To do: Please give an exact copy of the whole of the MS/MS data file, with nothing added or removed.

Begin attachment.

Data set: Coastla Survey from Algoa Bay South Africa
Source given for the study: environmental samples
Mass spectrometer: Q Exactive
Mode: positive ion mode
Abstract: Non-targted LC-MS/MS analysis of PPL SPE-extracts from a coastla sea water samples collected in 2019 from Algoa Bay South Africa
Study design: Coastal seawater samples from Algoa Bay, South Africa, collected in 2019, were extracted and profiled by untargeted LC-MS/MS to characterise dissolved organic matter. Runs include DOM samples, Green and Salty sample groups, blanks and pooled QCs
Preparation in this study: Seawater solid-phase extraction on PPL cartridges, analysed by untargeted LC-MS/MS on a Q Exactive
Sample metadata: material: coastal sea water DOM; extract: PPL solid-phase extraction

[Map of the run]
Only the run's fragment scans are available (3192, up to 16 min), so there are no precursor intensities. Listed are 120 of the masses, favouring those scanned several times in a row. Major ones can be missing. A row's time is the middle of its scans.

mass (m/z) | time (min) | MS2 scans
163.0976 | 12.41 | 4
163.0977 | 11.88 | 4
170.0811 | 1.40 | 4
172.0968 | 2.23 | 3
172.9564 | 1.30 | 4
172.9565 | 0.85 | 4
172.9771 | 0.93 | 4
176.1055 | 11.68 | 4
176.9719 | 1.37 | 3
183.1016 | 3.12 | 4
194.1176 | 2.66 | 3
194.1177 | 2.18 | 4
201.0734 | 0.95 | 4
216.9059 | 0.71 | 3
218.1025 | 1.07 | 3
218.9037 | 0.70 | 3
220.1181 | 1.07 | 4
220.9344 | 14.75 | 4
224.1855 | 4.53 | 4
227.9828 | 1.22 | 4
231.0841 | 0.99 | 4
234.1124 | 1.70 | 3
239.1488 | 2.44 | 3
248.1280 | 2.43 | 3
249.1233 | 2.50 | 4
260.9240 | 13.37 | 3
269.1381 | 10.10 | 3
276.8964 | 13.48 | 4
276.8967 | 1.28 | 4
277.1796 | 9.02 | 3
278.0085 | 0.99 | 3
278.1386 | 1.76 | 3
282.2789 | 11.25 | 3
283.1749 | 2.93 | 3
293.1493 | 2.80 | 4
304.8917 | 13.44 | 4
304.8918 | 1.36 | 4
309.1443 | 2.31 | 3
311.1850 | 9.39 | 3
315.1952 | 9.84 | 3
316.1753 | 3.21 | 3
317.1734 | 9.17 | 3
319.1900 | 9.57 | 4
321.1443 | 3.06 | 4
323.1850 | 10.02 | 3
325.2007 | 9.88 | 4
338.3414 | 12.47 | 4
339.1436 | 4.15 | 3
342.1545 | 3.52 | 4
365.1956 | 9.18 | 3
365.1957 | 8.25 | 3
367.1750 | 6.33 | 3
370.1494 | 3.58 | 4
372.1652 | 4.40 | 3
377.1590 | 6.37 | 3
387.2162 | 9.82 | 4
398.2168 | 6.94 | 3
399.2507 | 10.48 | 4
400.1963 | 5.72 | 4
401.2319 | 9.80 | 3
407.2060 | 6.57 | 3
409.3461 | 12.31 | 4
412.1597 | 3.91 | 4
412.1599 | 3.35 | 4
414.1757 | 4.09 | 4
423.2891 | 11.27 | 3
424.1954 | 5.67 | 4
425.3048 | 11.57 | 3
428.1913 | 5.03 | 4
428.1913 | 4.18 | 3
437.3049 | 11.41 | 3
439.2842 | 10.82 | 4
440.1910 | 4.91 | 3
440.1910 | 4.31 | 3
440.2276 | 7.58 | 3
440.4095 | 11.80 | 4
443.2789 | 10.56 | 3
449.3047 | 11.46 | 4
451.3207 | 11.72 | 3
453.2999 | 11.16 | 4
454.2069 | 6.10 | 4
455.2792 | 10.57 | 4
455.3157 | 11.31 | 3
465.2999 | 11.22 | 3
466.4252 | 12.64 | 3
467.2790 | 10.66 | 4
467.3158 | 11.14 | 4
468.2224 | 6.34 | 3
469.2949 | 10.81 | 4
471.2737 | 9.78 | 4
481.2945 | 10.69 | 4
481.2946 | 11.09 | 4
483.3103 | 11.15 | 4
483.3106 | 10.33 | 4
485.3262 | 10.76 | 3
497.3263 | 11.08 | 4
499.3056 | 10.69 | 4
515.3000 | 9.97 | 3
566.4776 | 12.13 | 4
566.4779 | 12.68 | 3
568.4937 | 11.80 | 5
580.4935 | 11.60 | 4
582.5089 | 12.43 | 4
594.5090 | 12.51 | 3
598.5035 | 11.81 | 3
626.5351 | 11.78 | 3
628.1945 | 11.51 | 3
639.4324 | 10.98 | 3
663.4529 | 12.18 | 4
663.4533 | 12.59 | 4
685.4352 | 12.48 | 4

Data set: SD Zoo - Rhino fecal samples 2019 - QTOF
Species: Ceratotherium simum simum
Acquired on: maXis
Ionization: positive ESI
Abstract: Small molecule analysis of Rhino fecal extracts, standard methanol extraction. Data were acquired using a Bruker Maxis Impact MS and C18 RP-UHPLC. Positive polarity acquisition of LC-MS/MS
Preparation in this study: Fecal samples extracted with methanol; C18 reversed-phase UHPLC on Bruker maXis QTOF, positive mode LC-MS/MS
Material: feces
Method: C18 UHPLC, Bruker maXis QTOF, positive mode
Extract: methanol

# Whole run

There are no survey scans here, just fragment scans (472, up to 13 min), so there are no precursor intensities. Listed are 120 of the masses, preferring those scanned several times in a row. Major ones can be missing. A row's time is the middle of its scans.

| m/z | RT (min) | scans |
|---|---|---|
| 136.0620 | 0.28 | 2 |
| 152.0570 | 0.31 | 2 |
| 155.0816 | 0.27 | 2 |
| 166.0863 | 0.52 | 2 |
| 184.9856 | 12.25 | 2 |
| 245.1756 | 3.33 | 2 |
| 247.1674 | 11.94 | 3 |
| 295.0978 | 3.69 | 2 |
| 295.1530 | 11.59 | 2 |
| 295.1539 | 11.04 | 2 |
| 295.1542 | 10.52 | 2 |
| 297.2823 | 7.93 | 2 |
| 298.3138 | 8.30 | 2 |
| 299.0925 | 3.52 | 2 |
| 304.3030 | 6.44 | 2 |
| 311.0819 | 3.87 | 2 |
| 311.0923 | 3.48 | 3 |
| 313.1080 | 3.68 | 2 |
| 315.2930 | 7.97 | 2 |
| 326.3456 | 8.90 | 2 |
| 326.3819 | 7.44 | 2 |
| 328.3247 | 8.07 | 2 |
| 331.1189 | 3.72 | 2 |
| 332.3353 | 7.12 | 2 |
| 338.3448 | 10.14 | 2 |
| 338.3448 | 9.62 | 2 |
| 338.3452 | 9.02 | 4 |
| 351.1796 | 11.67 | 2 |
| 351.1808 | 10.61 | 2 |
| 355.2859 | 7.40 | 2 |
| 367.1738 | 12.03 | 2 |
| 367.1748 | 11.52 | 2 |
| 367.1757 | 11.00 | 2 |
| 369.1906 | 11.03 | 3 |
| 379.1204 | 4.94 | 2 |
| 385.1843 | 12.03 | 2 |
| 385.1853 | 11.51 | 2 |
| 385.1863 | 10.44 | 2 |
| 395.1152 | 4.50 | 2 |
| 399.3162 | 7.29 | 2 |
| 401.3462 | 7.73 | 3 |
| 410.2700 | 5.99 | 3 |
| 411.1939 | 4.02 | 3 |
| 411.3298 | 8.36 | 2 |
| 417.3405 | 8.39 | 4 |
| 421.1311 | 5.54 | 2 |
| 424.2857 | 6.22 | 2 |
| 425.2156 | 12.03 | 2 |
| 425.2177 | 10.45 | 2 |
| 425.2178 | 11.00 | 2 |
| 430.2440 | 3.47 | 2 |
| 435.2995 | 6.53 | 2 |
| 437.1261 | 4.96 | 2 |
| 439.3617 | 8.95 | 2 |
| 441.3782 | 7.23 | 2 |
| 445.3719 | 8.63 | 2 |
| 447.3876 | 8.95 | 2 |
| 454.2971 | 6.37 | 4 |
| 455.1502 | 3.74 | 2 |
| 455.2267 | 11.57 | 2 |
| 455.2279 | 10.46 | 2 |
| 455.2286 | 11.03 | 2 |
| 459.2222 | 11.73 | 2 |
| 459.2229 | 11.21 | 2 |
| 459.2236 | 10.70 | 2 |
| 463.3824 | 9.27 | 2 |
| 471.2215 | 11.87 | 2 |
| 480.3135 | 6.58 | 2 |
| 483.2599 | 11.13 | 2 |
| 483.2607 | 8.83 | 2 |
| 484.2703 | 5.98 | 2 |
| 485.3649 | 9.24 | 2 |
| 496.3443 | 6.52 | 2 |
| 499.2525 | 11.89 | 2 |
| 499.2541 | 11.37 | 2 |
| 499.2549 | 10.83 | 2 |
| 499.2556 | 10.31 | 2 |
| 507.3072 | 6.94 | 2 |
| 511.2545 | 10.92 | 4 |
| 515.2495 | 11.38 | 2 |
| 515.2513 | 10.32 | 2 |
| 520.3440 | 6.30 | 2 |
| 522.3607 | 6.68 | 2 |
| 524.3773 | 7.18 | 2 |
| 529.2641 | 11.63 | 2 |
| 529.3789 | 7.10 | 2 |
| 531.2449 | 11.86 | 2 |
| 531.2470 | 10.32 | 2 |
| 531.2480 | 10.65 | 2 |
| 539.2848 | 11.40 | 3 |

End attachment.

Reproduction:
Data set: Coastla Survey from Algoa Bay South Africa
Source given for the study: environmental samples
Mass spectrometer: Q Exactive
Mode: positive ion mode
Abstract: Non-targted LC-MS/MS analysis of PPL SPE-extracts from a coastla sea water samples collected in 2019 from Algoa Bay South Africa
Study design: Coastal seawater samples from Algoa Bay, South Africa, collected in 2019, were extracted and profiled by untargeted LC-MS/MS to characterise dissolved organic matter. Runs include DOM samples, Green and Salty sample groups, blanks and pooled QCs
Preparation in this study: Seawater solid-phase extraction on PPL cartridges, analysed by untargeted LC-MS/MS on a Q Exactive
Sample metadata: material: coastal sea water DOM; extract: PPL solid-phase extraction

[Map of the run]
Only the run's fragment scans are available (3192, up to 16 min), so there are no precursor intensities. Listed are 120 of the masses, favouring those scanned several times in a row. Major ones can be missing. A row's time is the middle of its scans.

mass (m/z) | time (min) | MS2 scans
163.0976 | 12.41 | 4
163.0977 | 11.88 | 4
170.0811 | 1.40 | 4
172.0968 | 2.23 | 3
172.9564 | 1.30 | 4
172.9565 | 0.85 | 4
172.9771 | 0.93 | 4
176.1055 | 11.68 | 4
176.9719 | 1.37 | 3
183.1016 | 3.12 | 4
194.1176 | 2.66 | 3
194.1177 | 2.18 | 4
201.0734 | 0.95 | 4
216.9059 | 0.71 | 3
218.1025 | 1.07 | 3
218.9037 | 0.70 | 3
220.1181 | 1.07 | 4
220.9344 | 14.75 | 4
224.1855 | 4.53 | 4
227.9828 | 1.22 | 4
231.0841 | 0.99 | 4
234.1124 | 1.70 | 3
239.1488 | 2.44 | 3
248.1280 | 2.43 | 3
249.1233 | 2.50 | 4
260.9240 | 13.37 | 3
269.1381 | 10.10 | 3
276.8964 | 13.48 | 4
276.8967 | 1.28 | 4
277.1796 | 9.02 | 3
278.0085 | 0.99 | 3
278.1386 | 1.76 | 3
282.2789 | 11.25 | 3
283.1749 | 2.93 | 3
293.1493 | 2.80 | 4
304.8917 | 13.44 | 4
304.8918 | 1.36 | 4
309.1443 | 2.31 | 3
311.1850 | 9.39 | 3
315.1952 | 9.84 | 3
316.1753 | 3.21 | 3
317.1734 | 9.17 | 3
319.1900 | 9.57 | 4
321.1443 | 3.06 | 4
323.1850 | 10.02 | 3
325.2007 | 9.88 | 4
338.3414 | 12.47 | 4
339.1436 | 4.15 | 3
342.1545 | 3.52 | 4
365.1956 | 9.18 | 3
365.1957 | 8.25 | 3
367.1750 | 6.33 | 3
370.1494 | 3.58 | 4
372.1652 | 4.40 | 3
377.1590 | 6.37 | 3
387.2162 | 9.82 | 4
398.2168 | 6.94 | 3
399.2507 | 10.48 | 4
400.1963 | 5.72 | 4
401.2319 | 9.80 | 3
407.2060 | 6.57 | 3
409.3461 | 12.31 | 4
412.1597 | 3.91 | 4
412.1599 | 3.35 | 4
414.1757 | 4.09 | 4
423.2891 | 11.27 | 3
424.1954 | 5.67 | 4
425.3048 | 11.57 | 3
428.1913 | 5.03 | 4
428.1913 | 4.18 | 3
437.3049 | 11.41 | 3
439.2842 | 10.82 | 4
440.1910 | 4.91 | 3
440.1910 | 4.31 | 3
440.2276 | 7.58 | 3
440.4095 | 11.80 | 4
443.2789 | 10.56 | 3
449.3047 | 11.46 | 4
451.3207 | 11.72 | 3
453.2999 | 11.16 | 4
454.2069 | 6.10 | 4
455.2792 | 10.57 | 4
455.3157 | 11.31 | 3
465.2999 | 11.22 | 3
466.4252 | 12.64 | 3
467.2790 | 10.66 | 4
467.3158 | 11.14 | 4
468.2224 | 6.34 | 3
469.2949 | 10.81 | 4
471.2737 | 9.78 | 4
481.2945 | 10.69 | 4
481.2946 | 11.09 | 4
483.3103 | 11.15 | 4
483.3106 | 10.33 | 4
485.3262 | 10.76 | 3
497.3263 | 11.08 | 4
499.3056 | 10.69 | 4
515.3000 | 9.97 | 3
566.4776 | 12.13 | 4
566.4779 | 12.68 | 3
568.4937 | 11.80 | 5
580.4935 | 11.60 | 4
582.5089 | 12.43 | 4
594.5090 | 12.51 | 3
598.5035 | 11.81 | 3
626.5351 | 11.78 | 3
628.1945 | 11.51 | 3
639.4324 | 10.98 | 3
663.4529 | 12.18 | 4
663.4533 | 12.59 | 4
685.4352 | 12.48 | 4

Data set: SD Zoo - Rhino fecal samples 2019 - QTOF
Species: Ceratotherium simum simum
Acquired on: maXis
Ionization: positive ESI
Abstract: Small molecule analysis of Rhino fecal extracts, standard methanol extraction. Data were acquired using a Bruker Maxis Impact MS and C18 RP-UHPLC. Positive polarity acquisition of LC-MS/MS
Preparation in this study: Fecal samples extracted with methanol; C18 reversed-phase UHPLC on Bruker maXis QTOF, positive mode LC-MS/MS
Material: feces
Method: C18 UHPLC, Bruker maXis QTOF, positive mode
Extract: methanol

# Whole run

There are no survey scans here, just fragment scans (472, up to 13 min), so there are no precursor intensities. Listed are 120 of the masses, preferring those scanned several times in a row. Major ones can be missing. A row's time is the middle of its scans.

| m/z | RT (min) | scans |
|---|---|---|
| 136.0620 | 0.28 | 2 |
| 152.0570 | 0.31 | 2 |
| 155.0816 | 0.27 | 2 |
| 166.0863 | 0.52 | 2 |
| 184.9856 | 12.25 | 2 |
| 245.1756 | 3.33 | 2 |
| 247.1674 | 11.94 | 3 |
| 295.0978 | 3.69 | 2 |
| 295.1530 | 11.59 | 2 |
| 295.1539 | 11.04 | 2 |
| 295.1542 | 10.52 | 2 |
| 297.2823 | 7.93 | 2 |
| 298.3138 | 8.30 | 2 |
| 299.0925 | 3.52 | 2 |
| 304.3030 | 6.44 | 2 |
| 311.0819 | 3.87 | 2 |
| 311.0923 | 3.48 | 3 |
| 313.1080 | 3.68 | 2 |
| 315.2930 | 7.97 | 2 |
| 326.3456 | 8.90 | 2 |
| 326.3819 | 7.44 | 2 |
| 328.3247 | 8.07 | 2 |
| 331.1189 | 3.72 | 2 |
| 332.3353 | 7.12 | 2 |
| 338.3448 | 10.14 | 2 |
| 338.3448 | 9.62 | 2 |
| 338.3452 | 9.02 | 4 |
| 351.1796 | 11.67 | 2 |
| 351.1808 | 10.61 | 2 |
| 355.2859 | 7.40 | 2 |
| 367.1738 | 12.03 | 2 |
| 367.1748 | 11.52 | 2 |
| 367.1757 | 11.00 | 2 |
| 369.1906 | 11.03 | 3 |
| 379.1204 | 4.94 | 2 |
| 385.1843 | 12.03 | 2 |
| 385.1853 | 11.51 | 2 |
| 385.1863 | 10.44 | 2 |
| 395.1152 | 4.50 | 2 |
| 399.3162 | 7.29 | 2 |
| 401.3462 | 7.73 | 3 |
| 410.2700 | 5.99 | 3 |
| 411.1939 | 4.02 | 3 |
| 411.3298 | 8.36 | 2 |
| 417.3405 | 8.39 | 4 |
| 421.1311 | 5.54 | 2 |
| 424.2857 | 6.22 | 2 |
| 425.2156 | 12.03 | 2 |
| 425.2177 | 10.45 | 2 |
| 425.2178 | 11.00 | 2 |
| 430.2440 | 3.47 | 2 |
| 435.2995 | 6.53 | 2 |
| 437.1261 | 4.96 | 2 |
| 439.3617 | 8.95 | 2 |
| 441.3782 | 7.23 | 2 |
| 445.3719 | 8.63 | 2 |
| 447.3876 | 8.95 | 2 |
| 454.2971 | 6.37 | 4 |
| 455.1502 | 3.74 | 2 |
| 455.2267 | 11.57 | 2 |
| 455.2279 | 10.46 | 2 |
| 455.2286 | 11.03 | 2 |
| 459.2222 | 11.73 | 2 |
| 459.2229 | 11.21 | 2 |
| 459.2236 | 10.70 | 2 |
| 463.3824 | 9.27 | 2 |
| 471.2215 | 11.87 | 2 |
| 480.3135 | 6.58 | 2 |
| 483.2599 | 11.13 | 2 |
| 483.2607 | 8.83 | 2 |
| 484.2703 | 5.98 | 2 |
| 485.3649 | 9.24 | 2 |
| 496.3443 | 6.52 | 2 |
| 499.2525 | 11.89 | 2 |
| 499.2541 | 11.37 | 2 |
| 499.2549 | 10.83 | 2 |
| 499.2556 | 10.31 | 2 |
| 507.3072 | 6.94 | 2 |
| 511.2545 | 10.92 | 4 |
| 515.2495 | 11.38 | 2 |
| 515.2513 | 10.32 | 2 |
| 520.3440 | 6.30 | 2 |
| 522.3607 | 6.68 | 2 |
| 524.3773 | 7.18 | 2 |
| 529.2641 | 11.63 | 2 |
| 529.3789 | 7.10 | 2 |
| 531.2449 | 11.86 | 2 |
| 531.2470 | 10.32 | 2 |
| 531.2480 | 10.65 | 2 |
| 539.2848 | 11.40 | 3 |